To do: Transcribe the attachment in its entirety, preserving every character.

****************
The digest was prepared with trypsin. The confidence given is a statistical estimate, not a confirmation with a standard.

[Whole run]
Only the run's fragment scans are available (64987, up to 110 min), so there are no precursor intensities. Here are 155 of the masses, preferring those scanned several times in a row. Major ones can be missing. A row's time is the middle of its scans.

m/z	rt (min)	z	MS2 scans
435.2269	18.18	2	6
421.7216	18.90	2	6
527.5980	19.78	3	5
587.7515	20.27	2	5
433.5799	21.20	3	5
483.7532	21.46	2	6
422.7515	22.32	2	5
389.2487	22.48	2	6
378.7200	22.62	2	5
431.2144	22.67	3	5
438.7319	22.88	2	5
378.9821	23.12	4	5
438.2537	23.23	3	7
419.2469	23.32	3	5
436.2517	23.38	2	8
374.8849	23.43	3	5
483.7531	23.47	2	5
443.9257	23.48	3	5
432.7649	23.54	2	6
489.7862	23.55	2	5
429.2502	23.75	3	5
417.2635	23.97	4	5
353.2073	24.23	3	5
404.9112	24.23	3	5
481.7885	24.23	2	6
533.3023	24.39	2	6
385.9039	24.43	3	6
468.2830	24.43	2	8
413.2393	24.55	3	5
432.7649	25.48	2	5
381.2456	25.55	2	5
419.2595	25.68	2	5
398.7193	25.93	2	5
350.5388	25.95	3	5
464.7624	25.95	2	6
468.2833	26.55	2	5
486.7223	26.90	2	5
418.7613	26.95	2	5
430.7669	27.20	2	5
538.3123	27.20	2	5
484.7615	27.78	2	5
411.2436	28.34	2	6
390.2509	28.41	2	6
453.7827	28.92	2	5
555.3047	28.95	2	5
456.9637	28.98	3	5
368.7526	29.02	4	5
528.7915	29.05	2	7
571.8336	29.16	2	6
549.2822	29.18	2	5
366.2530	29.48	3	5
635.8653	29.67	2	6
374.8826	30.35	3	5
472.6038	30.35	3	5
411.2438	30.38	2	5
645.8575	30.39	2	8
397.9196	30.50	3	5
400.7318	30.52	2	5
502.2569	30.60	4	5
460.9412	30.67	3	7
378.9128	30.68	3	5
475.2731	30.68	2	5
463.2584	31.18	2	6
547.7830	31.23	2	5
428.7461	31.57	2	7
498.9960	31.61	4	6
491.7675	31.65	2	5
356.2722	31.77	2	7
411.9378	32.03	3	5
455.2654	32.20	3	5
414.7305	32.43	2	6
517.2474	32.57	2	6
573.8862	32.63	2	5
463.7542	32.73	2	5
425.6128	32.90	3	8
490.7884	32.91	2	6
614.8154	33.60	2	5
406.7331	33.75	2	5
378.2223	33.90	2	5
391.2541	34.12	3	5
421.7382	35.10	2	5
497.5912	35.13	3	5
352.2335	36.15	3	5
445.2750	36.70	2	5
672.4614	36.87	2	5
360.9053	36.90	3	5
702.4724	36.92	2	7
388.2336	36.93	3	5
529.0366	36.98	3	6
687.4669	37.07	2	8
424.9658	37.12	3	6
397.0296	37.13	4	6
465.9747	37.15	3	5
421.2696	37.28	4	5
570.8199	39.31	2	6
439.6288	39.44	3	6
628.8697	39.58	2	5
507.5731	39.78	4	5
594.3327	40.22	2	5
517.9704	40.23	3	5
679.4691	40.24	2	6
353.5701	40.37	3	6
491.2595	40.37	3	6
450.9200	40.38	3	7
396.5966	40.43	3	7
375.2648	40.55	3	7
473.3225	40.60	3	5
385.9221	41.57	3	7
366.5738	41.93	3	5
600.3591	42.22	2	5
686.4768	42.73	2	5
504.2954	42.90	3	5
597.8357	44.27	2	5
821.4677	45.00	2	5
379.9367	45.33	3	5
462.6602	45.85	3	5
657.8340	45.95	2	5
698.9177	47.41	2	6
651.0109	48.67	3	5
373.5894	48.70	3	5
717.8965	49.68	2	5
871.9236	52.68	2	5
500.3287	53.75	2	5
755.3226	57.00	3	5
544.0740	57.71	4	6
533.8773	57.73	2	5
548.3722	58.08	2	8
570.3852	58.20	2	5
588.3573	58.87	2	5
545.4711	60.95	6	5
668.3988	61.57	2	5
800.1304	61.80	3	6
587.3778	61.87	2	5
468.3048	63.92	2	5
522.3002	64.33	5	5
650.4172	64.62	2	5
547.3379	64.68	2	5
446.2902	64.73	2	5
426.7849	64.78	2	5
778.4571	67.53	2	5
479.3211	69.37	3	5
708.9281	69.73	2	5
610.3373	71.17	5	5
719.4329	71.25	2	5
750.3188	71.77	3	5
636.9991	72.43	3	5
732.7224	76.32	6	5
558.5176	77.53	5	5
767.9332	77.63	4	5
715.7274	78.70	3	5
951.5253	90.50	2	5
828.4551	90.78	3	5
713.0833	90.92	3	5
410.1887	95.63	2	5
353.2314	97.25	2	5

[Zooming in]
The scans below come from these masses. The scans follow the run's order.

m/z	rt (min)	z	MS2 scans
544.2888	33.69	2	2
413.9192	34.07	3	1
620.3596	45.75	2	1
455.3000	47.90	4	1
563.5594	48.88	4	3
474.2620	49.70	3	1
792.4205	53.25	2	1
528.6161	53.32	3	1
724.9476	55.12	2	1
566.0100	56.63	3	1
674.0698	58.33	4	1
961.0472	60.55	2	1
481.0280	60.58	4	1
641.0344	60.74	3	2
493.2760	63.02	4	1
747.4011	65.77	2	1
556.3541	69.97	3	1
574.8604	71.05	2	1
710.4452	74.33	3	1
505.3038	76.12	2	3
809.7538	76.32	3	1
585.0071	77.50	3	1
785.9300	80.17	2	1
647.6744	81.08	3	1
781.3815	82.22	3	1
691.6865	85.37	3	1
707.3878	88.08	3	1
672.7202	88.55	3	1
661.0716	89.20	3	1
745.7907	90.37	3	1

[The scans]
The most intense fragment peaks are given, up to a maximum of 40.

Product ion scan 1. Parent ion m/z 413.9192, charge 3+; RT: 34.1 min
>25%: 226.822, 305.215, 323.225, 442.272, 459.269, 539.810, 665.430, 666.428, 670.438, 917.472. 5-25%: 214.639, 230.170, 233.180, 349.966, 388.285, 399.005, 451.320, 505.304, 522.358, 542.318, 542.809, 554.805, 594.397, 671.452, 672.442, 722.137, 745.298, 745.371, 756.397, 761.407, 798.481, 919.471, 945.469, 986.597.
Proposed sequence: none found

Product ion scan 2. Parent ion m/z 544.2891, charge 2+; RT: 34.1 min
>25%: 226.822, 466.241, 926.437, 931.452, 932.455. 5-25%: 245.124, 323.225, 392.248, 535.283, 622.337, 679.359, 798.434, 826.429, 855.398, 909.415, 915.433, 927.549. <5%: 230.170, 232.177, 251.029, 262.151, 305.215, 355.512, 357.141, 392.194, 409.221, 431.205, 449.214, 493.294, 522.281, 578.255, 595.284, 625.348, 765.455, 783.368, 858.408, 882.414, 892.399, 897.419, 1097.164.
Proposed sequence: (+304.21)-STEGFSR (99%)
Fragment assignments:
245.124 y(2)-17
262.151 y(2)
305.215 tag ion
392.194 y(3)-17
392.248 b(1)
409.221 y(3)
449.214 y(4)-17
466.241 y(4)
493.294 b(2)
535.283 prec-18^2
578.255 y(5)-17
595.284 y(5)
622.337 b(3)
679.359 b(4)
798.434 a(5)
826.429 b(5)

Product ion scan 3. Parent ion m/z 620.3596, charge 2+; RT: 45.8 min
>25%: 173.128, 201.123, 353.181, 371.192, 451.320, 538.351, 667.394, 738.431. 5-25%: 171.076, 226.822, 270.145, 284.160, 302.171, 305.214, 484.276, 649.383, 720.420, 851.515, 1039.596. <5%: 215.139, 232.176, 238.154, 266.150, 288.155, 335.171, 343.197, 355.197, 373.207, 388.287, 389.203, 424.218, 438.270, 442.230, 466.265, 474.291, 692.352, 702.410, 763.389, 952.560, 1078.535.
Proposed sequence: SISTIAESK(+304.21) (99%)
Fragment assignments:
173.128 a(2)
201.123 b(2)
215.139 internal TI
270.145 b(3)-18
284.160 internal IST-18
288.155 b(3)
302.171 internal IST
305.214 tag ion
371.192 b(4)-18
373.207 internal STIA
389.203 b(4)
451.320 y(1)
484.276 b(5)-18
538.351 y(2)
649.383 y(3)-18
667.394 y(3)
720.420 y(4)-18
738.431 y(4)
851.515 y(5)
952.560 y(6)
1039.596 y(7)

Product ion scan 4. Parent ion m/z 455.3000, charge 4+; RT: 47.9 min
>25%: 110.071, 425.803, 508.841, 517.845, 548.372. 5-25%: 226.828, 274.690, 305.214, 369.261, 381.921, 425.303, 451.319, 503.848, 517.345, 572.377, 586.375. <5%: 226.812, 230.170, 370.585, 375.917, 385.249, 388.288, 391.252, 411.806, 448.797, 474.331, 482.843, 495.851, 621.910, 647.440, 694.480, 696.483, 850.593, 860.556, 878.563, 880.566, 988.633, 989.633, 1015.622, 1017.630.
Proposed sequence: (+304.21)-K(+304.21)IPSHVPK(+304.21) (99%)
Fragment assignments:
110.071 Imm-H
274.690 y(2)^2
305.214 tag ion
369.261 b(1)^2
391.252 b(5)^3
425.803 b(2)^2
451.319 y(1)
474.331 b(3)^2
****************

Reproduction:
The digest was prepared with trypsin. The confidence given is a statistical estimate, not a confirmation with a standard.

[Whole run]
Only the run's fragment scans are available (64987, up to 110 min), so there are no precursor intensities. Here are 155 of the masses, preferring those scanned several times in a row. Major ones can be missing. A row's time is the middle of its scans.

m/z	rt (min)	z	MS2 scans
435.2269	18.18	2	6
421.7216	18.90	2	6
527.5980	19.78	3	5
587.7515	20.27	2	5
433.5799	21.20	3	5
483.7532	21.46	2	6
422.7515	22.32	2	5
389.2487	22.48	2	6
378.7200	22.62	2	5
431.2144	22.67	3	5
438.7319	22.88	2	5
378.9821	23.12	4	5
438.2537	23.23	3	7
419.2469	23.32	3	5
436.2517	23.38	2	8
374.8849	23.43	3	5
483.7531	23.47	2	5
443.9257	23.48	3	5
432.7649	23.54	2	6
489.7862	23.55	2	5
429.2502	23.75	3	5
417.2635	23.97	4	5
353.2073	24.23	3	5
404.9112	24.23	3	5
481.7885	24.23	2	6
533.3023	24.39	2	6
385.9039	24.43	3	6
468.2830	24.43	2	8
413.2393	24.55	3	5
432.7649	25.48	2	5
381.2456	25.55	2	5
419.2595	25.68	2	5
398.7193	25.93	2	5
350.5388	25.95	3	5
464.7624	25.95	2	6
468.2833	26.55	2	5
486.7223	26.90	2	5
418.7613	26.95	2	5
430.7669	27.20	2	5
538.3123	27.20	2	5
484.7615	27.78	2	5
411.2436	28.34	2	6
390.2509	28.41	2	6
453.7827	28.92	2	5
555.3047	28.95	2	5
456.9637	28.98	3	5
368.7526	29.02	4	5
528.7915	29.05	2	7
571.8336	29.16	2	6
549.2822	29.18	2	5
366.2530	29.48	3	5
635.8653	29.67	2	6
374.8826	30.35	3	5
472.6038	30.35	3	5
411.2438	30.38	2	5
645.8575	30.39	2	8
397.9196	30.50	3	5
400.7318	30.52	2	5
502.2569	30.60	4	5
460.9412	30.67	3	7
378.9128	30.68	3	5
475.2731	30.68	2	5
463.2584	31.18	2	6
547.7830	31.23	2	5
428.7461	31.57	2	7
498.9960	31.61	4	6
491.7675	31.65	2	5
356.2722	31.77	2	7
411.9378	32.03	3	5
455.2654	32.20	3	5
414.7305	32.43	2	6
517.2474	32.57	2	6
573.8862	32.63	2	5
463.7542	32.73	2	5
425.6128	32.90	3	8
490.7884	32.91	2	6
614.8154	33.60	2	5
406.7331	33.75	2	5
378.2223	33.90	2	5
391.2541	34.12	3	5
421.7382	35.10	2	5
497.5912	35.13	3	5
352.2335	36.15	3	5
445.2750	36.70	2	5
672.4614	36.87	2	5
360.9053	36.90	3	5
702.4724	36.92	2	7
388.2336	36.93	3	5
529.0366	36.98	3	6
687.4669	37.07	2	8
424.9658	37.12	3	6
397.0296	37.13	4	6
465.9747	37.15	3	5
421.2696	37.28	4	5
570.8199	39.31	2	6
439.6288	39.44	3	6
628.8697	39.58	2	5
507.5731	39.78	4	5
594.3327	40.22	2	5
517.9704	40.23	3	5
679.4691	40.24	2	6
353.5701	40.37	3	6
491.2595	40.37	3	6
450.9200	40.38	3	7
396.5966	40.43	3	7
375.2648	40.55	3	7
473.3225	40.60	3	5
385.9221	41.57	3	7
366.5738	41.93	3	5
600.3591	42.22	2	5
686.4768	42.73	2	5
504.2954	42.90	3	5
597.8357	44.27	2	5
821.4677	45.00	2	5
379.9367	45.33	3	5
462.6602	45.85	3	5
657.8340	45.95	2	5
698.9177	47.41	2	6
651.0109	48.67	3	5
373.5894	48.70	3	5
717.8965	49.68	2	5
871.9236	52.68	2	5
500.3287	53.75	2	5
755.3226	57.00	3	5
544.0740	57.71	4	6
533.8773	57.73	2	5
548.3722	58.08	2	8
570.3852	58.20	2	5
588.3573	58.87	2	5
545.4711	60.95	6	5
668.3988	61.57	2	5
800.1304	61.80	3	6
587.3778	61.87	2	5
468.3048	63.92	2	5
522.3002	64.33	5	5
650.4172	64.62	2	5
547.3379	64.68	2	5
446.2902	64.73	2	5
426.7849	64.78	2	5
778.4571	67.53	2	5
479.3211	69.37	3	5
708.9281	69.73	2	5
610.3373	71.17	5	5
719.4329	71.25	2	5
750.3188	71.77	3	5
636.9991	72.43	3	5
732.7224	76.32	6	5
558.5176	77.53	5	5
767.9332	77.63	4	5
715.7274	78.70	3	5
951.5253	90.50	2	5
828.4551	90.78	3	5
713.0833	90.92	3	5
410.1887	95.63	2	5
353.2314	97.25	2	5

[Zooming in]
The scans below come from these masses. The scans follow the run's order.

m/z	rt (min)	z	MS2 scans
544.2888	33.69	2	2
413.9192	34.07	3	1
620.3596	45.75	2	1
455.3000	47.90	4	1
563.5594	48.88	4	3
474.2620	49.70	3	1
792.4205	53.25	2	1
528.6161	53.32	3	1
724.9476	55.12	2	1
566.0100	56.63	3	1
674.0698	58.33	4	1
961.0472	60.55	2	1
481.0280	60.58	4	1
641.0344	60.74	3	2
493.2760	63.02	4	1
747.4011	65.77	2	1
556.3541	69.97	3	1
574.8604	71.05	2	1
710.4452	74.33	3	1
505.3038	76.12	2	3
809.7538	76.32	3	1
585.0071	77.50	3	1
785.9300	80.17	2	1
647.6744	81.08	3	1
781.3815	82.22	3	1
691.6865	85.37	3	1
707.3878	88.08	3	1
672.7202	88.55	3	1
661.0716	89.20	3	1
745.7907	90.37	3	1

[The scans]
The most intense fragment peaks are given, up to a maximum of 40.

Product ion scan 1. Parent ion m/z 413.9192, charge 3+; RT: 34.1 min
>25%: 226.822, 305.215, 323.225, 442.272, 459.269, 539.810, 665.430, 666.428, 670.438, 917.472. 5-25%: 214.639, 230.170, 233.180, 349.966, 388.285, 399.005, 451.320, 505.304, 522.358, 542.318, 542.809, 554.805, 594.397, 671.452, 672.442, 722.137, 745.298, 745.371, 756.397, 761.407, 798.481, 919.471, 945.469, 986.597.
Proposed sequence: none found

Product ion scan 2. Parent ion m/z 544.2891, charge 2+; RT: 34.1 min
>25%: 226.822, 466.241, 926.437, 931.452, 932.455. 5-25%: 245.124, 323.225, 392.248, 535.283, 622.337, 679.359, 798.434, 826.429, 855.398, 909.415, 915.433, 927.549. <5%: 230.170, 232.177, 251.029, 262.151, 305.215, 355.512, 357.141, 392.194, 409.221, 431.205, 449.214, 493.294, 522.281, 578.255, 595.284, 625.348, 765.455, 783.368, 858.408, 882.414, 892.399, 897.419, 1097.164.
Proposed sequence: (+304.21)-STEGFSR (99%)
Fragment assignments:
245.124 y(2)-17
262.151 y(2)
305.215 tag ion
392.194 y(3)-17
392.248 b(1)
409.221 y(3)
449.214 y(4)-17
466.241 y(4)
493.294 b(2)
535.283 prec-18^2
578.255 y(5)-17
595.284 y(5)
622.337 b(3)
679.359 b(4)
798.434 a(5)
826.429 b(5)

Product ion scan 3. Parent ion m/z 620.3596, charge 2+; RT: 45.8 min
>25%: 173.128, 201.123, 353.181, 371.192, 451.320, 538.351, 667.394, 738.431. 5-25%: 171.076, 226.822, 270.145, 284.160, 302.171, 305.214, 484.276, 649.383, 720.420, 851.515, 1039.596. <5%: 215.139, 232.176, 238.154, 266.150, 288.155, 335.171, 343.197, 355.197, 373.207, 388.287, 389.203, 424.218, 438.270, 442.230, 466.265, 474.291, 692.352, 702.410, 763.389, 952.560, 1078.535.
Proposed sequence: SISTIAESK(+304.21) (99%)
Fragment assignments:
173.128 a(2)
201.123 b(2)
215.139 internal TI
270.145 b(3)-18
284.160 internal IST-18
288.155 b(3)
302.171 internal IST
305.214 tag ion
371.192 b(4)-18
373.207 internal STIA
389.203 b(4)
451.320 y(1)
484.276 b(5)-18
538.351 y(2)
649.383 y(3)-18
667.394 y(3)
720.420 y(4)-18
738.431 y(4)
851.515 y(5)
952.560 y(6)
1039.596 y(7)

Product ion scan 4. Parent ion m/z 455.3000, charge 4+; RT: 47.9 min
>25%: 110.071, 425.803, 508.841, 517.845, 548.372. 5-25%: 226.828, 274.690, 305.214, 369.261, 381.921, 425.303, 451.319, 503.848, 517.345, 572.377, 586.375. <5%: 226.812, 230.170, 370.585, 375.917, 385.249, 388.288, 391.252, 411.806, 448.797, 474.331, 482.843, 495.851, 621.910, 647.440, 694.480, 696.483, 850.593, 860.556, 878.563, 880.566, 988.633, 989.633, 1015.622, 1017.630.
Proposed sequence: (+304.21)-K(+304.21)IPSHVPK(+304.21) (99%)
Fragment assignments:
110.071 Imm-H
274.690 y(2)^2
305.214 tag ion
369.261 b(1)^2
391.252 b(5)^3
425.803 b(2)^2
451.319 y(1)
474.331 b(3)^2